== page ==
Michael said...

I'm hoping your April showers series leads us to the great Orson Welles-directed Turkish bath scene in OTHELLO, and the tale of how that scene came about. ;)

- The Opinionated Australian

Wayne B. said...

Aww, I feel bad for Erich! Having to put up with that tease Billy.

vince said...

BeRightBack has a good point ... things got a little homoerotic (for me anyway) in the pot-smoking scene with the rifle (? long pipe?) scene in Platoon ... I thought Dafoe was on the verge of making out with one of his soldiers ... anyway ...

Janice said...

Isn't this just more of the same-old, same-old white middle-class "I want to look liberal without having to actually confront my own prejudices" bull..? I don't think it's so "period" - look at the reactions on the Huffington Post during the controversy about Rick Warren being asked to do the invocation - a lot of readers telling gays to, in essence, sit down and shut up. And this was at a "liberal" blog where I thought "we" (GLBT community) might get a little support from our "allies".

Chris Na Taraja said...

Only a few years later, Steven Speilburg was unable to do the love scene between Celie and Shug in the Color Purple. He does get them to kiss and smile, which is progress from 1978.

Jeff D. said...

I think it's Hollywood's way of having it's cake and eating it too. In 1978 there was no way a studio was going to release a film where the main character was gay. Therefore they made him "not gay". He does everything a gay man does except be gay. I saw that movie when it came out in the theatre. I was 15 and that shower scene couldn't have thrilled me more if he was gay.

M M M said...

Getting in kind of late on this, but I just wanted to make a quick comment. I assumed that his refusal of sex had more to do with its potential repercussions in Turkey, where they might be punished (severely) if caught.

Anonymous said...

Sorry about using the anonymous feature. I don't have a Google account!! Anyways...

I caught part of this movie when I was barely a teen (don't ask) but I got the same impression as M M M posted.

The shit was gonna hit the fan if they got caught.

SpecialClass said...

Just saw it, and googled that mantra, and this came up!

We never see Erich again after that scene, which is totally weird, and I don't accept that they would be that close and go that far without a sexual relationship, so...

I decided the shower represented their break-up after a long physical relationship. Something happens mentally to Billy during their workout to make him want a change.

Something to do with landing in "prison" in the mantra game of karmic spin the bottle.

So...the rejection in that scene doesn't mean, "no never," it means, "not anymore."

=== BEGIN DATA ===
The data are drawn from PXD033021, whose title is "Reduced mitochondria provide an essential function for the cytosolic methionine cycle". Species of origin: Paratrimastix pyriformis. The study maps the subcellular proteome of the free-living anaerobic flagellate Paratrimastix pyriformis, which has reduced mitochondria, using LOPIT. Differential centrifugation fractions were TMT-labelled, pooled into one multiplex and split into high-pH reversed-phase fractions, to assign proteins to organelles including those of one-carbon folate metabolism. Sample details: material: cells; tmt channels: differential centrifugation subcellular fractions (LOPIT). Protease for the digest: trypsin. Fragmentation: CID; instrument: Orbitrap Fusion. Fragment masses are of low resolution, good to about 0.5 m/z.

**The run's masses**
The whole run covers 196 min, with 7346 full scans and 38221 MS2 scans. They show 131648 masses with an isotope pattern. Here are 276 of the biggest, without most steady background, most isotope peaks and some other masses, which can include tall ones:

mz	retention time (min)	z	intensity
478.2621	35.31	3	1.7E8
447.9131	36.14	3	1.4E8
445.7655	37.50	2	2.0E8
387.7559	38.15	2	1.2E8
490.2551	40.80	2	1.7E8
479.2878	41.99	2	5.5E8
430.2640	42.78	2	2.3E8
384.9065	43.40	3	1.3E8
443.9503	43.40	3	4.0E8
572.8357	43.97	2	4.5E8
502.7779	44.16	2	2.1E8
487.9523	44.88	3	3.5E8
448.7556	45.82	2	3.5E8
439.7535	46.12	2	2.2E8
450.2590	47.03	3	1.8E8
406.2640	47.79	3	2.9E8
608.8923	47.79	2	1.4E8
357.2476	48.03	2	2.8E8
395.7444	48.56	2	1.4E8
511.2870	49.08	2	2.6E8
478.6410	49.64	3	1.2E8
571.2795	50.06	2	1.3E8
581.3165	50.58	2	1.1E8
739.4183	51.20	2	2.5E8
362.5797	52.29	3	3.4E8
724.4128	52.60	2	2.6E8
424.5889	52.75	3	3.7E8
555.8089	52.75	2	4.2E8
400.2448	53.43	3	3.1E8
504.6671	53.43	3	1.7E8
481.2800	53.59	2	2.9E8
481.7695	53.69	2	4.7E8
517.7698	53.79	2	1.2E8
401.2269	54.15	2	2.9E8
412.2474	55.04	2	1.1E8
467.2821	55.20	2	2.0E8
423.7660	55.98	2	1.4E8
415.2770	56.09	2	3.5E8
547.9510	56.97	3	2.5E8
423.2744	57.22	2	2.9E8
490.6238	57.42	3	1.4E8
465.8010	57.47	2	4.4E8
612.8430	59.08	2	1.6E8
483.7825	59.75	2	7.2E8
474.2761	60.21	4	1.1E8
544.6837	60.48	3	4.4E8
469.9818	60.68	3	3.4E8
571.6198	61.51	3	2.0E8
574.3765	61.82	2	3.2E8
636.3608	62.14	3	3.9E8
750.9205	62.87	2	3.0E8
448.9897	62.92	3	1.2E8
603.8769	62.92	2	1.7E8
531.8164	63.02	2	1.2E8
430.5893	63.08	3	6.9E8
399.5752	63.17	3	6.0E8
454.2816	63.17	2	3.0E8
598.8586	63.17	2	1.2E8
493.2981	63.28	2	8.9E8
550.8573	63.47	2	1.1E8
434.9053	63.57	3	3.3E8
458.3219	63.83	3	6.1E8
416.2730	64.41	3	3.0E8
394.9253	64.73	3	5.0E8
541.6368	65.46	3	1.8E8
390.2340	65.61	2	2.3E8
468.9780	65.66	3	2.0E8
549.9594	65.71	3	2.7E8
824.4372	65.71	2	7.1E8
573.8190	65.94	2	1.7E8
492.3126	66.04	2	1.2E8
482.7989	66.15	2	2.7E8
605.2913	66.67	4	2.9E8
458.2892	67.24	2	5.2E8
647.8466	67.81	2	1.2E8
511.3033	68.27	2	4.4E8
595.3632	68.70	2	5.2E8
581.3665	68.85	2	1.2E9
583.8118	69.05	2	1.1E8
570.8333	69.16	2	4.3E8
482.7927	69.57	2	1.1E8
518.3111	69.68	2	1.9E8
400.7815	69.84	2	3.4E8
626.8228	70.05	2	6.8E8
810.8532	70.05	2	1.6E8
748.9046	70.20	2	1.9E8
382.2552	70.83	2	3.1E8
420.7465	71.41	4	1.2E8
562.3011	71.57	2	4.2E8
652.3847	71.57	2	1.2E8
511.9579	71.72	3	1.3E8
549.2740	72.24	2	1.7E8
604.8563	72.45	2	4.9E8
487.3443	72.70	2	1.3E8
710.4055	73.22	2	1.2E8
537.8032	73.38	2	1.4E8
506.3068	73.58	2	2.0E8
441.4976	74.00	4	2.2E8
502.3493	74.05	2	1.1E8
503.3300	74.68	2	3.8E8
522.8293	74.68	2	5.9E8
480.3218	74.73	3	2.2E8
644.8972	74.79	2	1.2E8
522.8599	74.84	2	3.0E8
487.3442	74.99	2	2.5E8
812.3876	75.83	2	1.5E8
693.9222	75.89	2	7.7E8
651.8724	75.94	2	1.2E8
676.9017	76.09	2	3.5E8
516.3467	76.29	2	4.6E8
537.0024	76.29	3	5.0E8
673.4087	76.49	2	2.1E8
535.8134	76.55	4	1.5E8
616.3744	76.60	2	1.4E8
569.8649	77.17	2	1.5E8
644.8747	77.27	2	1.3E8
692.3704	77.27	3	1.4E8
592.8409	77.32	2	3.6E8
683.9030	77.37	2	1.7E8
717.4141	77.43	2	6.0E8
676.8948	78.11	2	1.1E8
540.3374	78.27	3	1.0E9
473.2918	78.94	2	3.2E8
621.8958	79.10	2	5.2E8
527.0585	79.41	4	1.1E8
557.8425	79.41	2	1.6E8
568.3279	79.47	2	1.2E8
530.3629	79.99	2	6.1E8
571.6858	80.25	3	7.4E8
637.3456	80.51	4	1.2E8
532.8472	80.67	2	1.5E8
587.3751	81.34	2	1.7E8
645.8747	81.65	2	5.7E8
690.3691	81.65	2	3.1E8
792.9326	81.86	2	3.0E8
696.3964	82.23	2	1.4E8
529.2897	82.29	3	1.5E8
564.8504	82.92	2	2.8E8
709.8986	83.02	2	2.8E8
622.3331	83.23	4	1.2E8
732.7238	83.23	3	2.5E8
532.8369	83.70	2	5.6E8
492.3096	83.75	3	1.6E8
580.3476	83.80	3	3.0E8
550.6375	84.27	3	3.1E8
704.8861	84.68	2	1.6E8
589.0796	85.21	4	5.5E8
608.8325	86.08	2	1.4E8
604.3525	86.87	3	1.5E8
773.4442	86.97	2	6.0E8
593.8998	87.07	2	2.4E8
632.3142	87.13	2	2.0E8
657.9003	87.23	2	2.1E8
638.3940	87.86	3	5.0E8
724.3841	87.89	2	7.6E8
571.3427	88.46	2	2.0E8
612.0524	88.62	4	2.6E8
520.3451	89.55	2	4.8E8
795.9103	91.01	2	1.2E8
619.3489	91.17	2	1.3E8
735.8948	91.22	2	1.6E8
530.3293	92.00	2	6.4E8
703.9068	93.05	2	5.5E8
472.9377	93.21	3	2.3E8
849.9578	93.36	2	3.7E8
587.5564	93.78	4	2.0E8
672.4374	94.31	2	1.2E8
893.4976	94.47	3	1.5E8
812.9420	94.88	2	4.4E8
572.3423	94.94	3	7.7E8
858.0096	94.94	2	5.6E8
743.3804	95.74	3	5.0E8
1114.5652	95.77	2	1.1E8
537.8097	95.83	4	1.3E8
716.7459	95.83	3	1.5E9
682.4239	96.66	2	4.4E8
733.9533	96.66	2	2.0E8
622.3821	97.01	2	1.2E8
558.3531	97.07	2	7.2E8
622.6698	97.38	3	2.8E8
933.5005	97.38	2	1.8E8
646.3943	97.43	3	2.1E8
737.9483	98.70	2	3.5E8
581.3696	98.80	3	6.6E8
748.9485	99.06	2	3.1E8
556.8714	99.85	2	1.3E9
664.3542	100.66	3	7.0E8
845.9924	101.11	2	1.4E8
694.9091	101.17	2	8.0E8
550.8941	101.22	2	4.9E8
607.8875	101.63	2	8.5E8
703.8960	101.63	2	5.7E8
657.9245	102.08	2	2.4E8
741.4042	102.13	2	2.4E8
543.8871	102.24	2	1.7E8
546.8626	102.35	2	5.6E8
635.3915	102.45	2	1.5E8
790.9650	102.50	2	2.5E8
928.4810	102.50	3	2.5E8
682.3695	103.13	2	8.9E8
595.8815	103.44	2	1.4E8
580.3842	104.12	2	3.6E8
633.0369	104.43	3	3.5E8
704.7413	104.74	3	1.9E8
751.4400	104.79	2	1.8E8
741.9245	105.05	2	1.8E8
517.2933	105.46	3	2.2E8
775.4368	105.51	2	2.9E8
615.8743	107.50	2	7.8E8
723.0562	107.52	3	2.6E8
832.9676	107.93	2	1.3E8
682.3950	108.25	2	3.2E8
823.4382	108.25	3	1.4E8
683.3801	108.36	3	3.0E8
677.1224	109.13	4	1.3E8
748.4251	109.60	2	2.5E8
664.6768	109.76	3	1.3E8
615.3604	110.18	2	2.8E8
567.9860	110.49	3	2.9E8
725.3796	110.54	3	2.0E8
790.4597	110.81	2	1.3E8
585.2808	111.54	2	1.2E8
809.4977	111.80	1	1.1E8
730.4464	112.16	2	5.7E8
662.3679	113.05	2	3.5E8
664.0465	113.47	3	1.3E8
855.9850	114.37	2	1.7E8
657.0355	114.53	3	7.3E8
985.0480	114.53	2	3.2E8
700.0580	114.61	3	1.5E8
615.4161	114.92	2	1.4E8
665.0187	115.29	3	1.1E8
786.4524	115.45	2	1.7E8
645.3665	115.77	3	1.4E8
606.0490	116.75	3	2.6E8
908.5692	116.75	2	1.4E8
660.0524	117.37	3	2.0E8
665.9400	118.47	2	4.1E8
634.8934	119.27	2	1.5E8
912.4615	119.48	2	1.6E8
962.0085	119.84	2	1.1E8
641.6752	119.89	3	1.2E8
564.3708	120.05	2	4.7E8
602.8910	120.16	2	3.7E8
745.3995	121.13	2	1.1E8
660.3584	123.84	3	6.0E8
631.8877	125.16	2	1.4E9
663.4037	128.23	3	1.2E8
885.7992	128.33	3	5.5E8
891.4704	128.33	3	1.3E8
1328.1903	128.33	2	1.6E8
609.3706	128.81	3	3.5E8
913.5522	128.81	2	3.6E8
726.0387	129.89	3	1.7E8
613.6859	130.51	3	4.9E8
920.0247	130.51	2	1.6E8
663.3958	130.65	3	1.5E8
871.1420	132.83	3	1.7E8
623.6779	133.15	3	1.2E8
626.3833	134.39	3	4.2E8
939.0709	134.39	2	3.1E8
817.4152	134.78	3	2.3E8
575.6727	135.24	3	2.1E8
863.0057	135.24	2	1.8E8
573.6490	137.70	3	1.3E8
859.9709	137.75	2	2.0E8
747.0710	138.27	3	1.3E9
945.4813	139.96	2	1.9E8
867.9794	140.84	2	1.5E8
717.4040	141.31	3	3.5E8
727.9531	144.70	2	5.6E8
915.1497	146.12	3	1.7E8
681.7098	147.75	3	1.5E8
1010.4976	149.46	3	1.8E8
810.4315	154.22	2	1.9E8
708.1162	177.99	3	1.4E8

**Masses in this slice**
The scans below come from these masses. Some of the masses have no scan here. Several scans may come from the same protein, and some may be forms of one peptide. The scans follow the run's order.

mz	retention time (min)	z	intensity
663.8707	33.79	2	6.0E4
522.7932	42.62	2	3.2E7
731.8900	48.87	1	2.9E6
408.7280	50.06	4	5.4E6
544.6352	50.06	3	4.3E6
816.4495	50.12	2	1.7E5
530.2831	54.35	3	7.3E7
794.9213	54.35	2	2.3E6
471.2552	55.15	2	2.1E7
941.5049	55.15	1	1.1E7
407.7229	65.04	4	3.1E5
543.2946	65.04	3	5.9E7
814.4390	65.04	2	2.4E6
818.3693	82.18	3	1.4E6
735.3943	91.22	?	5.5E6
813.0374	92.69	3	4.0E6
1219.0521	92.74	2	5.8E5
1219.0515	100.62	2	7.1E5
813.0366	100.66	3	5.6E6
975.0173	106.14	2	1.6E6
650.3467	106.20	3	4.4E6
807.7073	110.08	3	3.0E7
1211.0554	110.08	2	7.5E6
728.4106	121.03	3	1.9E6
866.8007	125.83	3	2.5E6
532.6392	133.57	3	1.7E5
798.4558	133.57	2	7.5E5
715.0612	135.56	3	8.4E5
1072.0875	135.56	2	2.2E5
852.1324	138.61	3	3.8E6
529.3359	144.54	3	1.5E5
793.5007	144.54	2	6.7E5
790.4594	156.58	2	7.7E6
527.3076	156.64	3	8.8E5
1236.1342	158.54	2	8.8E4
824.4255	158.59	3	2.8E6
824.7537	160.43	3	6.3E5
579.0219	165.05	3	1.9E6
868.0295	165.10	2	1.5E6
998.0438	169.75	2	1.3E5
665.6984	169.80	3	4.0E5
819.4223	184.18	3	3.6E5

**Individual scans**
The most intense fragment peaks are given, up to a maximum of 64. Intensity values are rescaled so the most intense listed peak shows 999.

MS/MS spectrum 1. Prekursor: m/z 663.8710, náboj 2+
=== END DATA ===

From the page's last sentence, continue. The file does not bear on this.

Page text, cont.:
Maybe?

NATHANIEL R said...

special class well, that's a new theory. thanks for commenting... it is an interesting perspective.

Gordon said...

Hmm, your remarks about the attitude of Hollywood; the disinterestedly tolerant refusers of gay sex - that all seems like an unfair assessment.

Being the object of unwanted sexual desire and rejecting it sympathetically is not homophobic.

Accepting sexual frisson up to a point but drawing the line at intercourse is not homophobic - I am a straight man and have done the same thing with women I just didn't want to go down that road with. It's just judgement and restraint; and degrees and types of desire. It's a nuanced thing, right? It's not just fuck or no-fuck.

I could never have sex for the rest of my life and it would maybe make me go slightly crazy and masturbate an inordinate amount, but it would not make me suddenly have homosexual desires.

I think that sex gets tangled up with other emotional needs and dysfunctions. A rapist conflates sex with power & violence. A long-term prisoner may get sexual gratification and tactility and affection all in one act, from one person. Jeez, I am trying to understand it but I don't. I have no problem with the plasticity of sexuality that undoubtedly does exist, but I rankle a bit when a gay man talks like straight guys are being all square and uptight just for having a definite strong preference for women. That's a kind of prejudiced judgement that wouldn't fly if it was travelling in the opposite direction.

NATHANIEL R said...

Gordon but that's not what I was arguing. I don't think straight men are uptight if they don't want to have sex with men! That just means they are indeed straight. ;)

But I do think under these circumstances if this was a man's only option for sex for years and years... he'd take it. Especially since it's a true story and in the true story he did.

I think most gay men would have sex with women if that was their only option too. which is what i tried to express in the post/question.

Sid said...

I saw it as they had developed a very intimate male friendship, his friend suddenly introduced a physical/sexual element, and he, being starved for affection and caring for his friend, started to give in to it, give it a try, went as far as a kiss and then decided he couldn't do it.

Could be he couldn't do it because he was just too straight to get into it, but I think part of why Stone might have done it is because it fits with Billy's struggle through the whole movie. He's got the attitude that this whole thing is just a temporary injustice, and he's determined not to let it get to him, not to let it change him before he's set free, and not to accept any comfort that distracts him remembering what has been done to him and how much he hates it.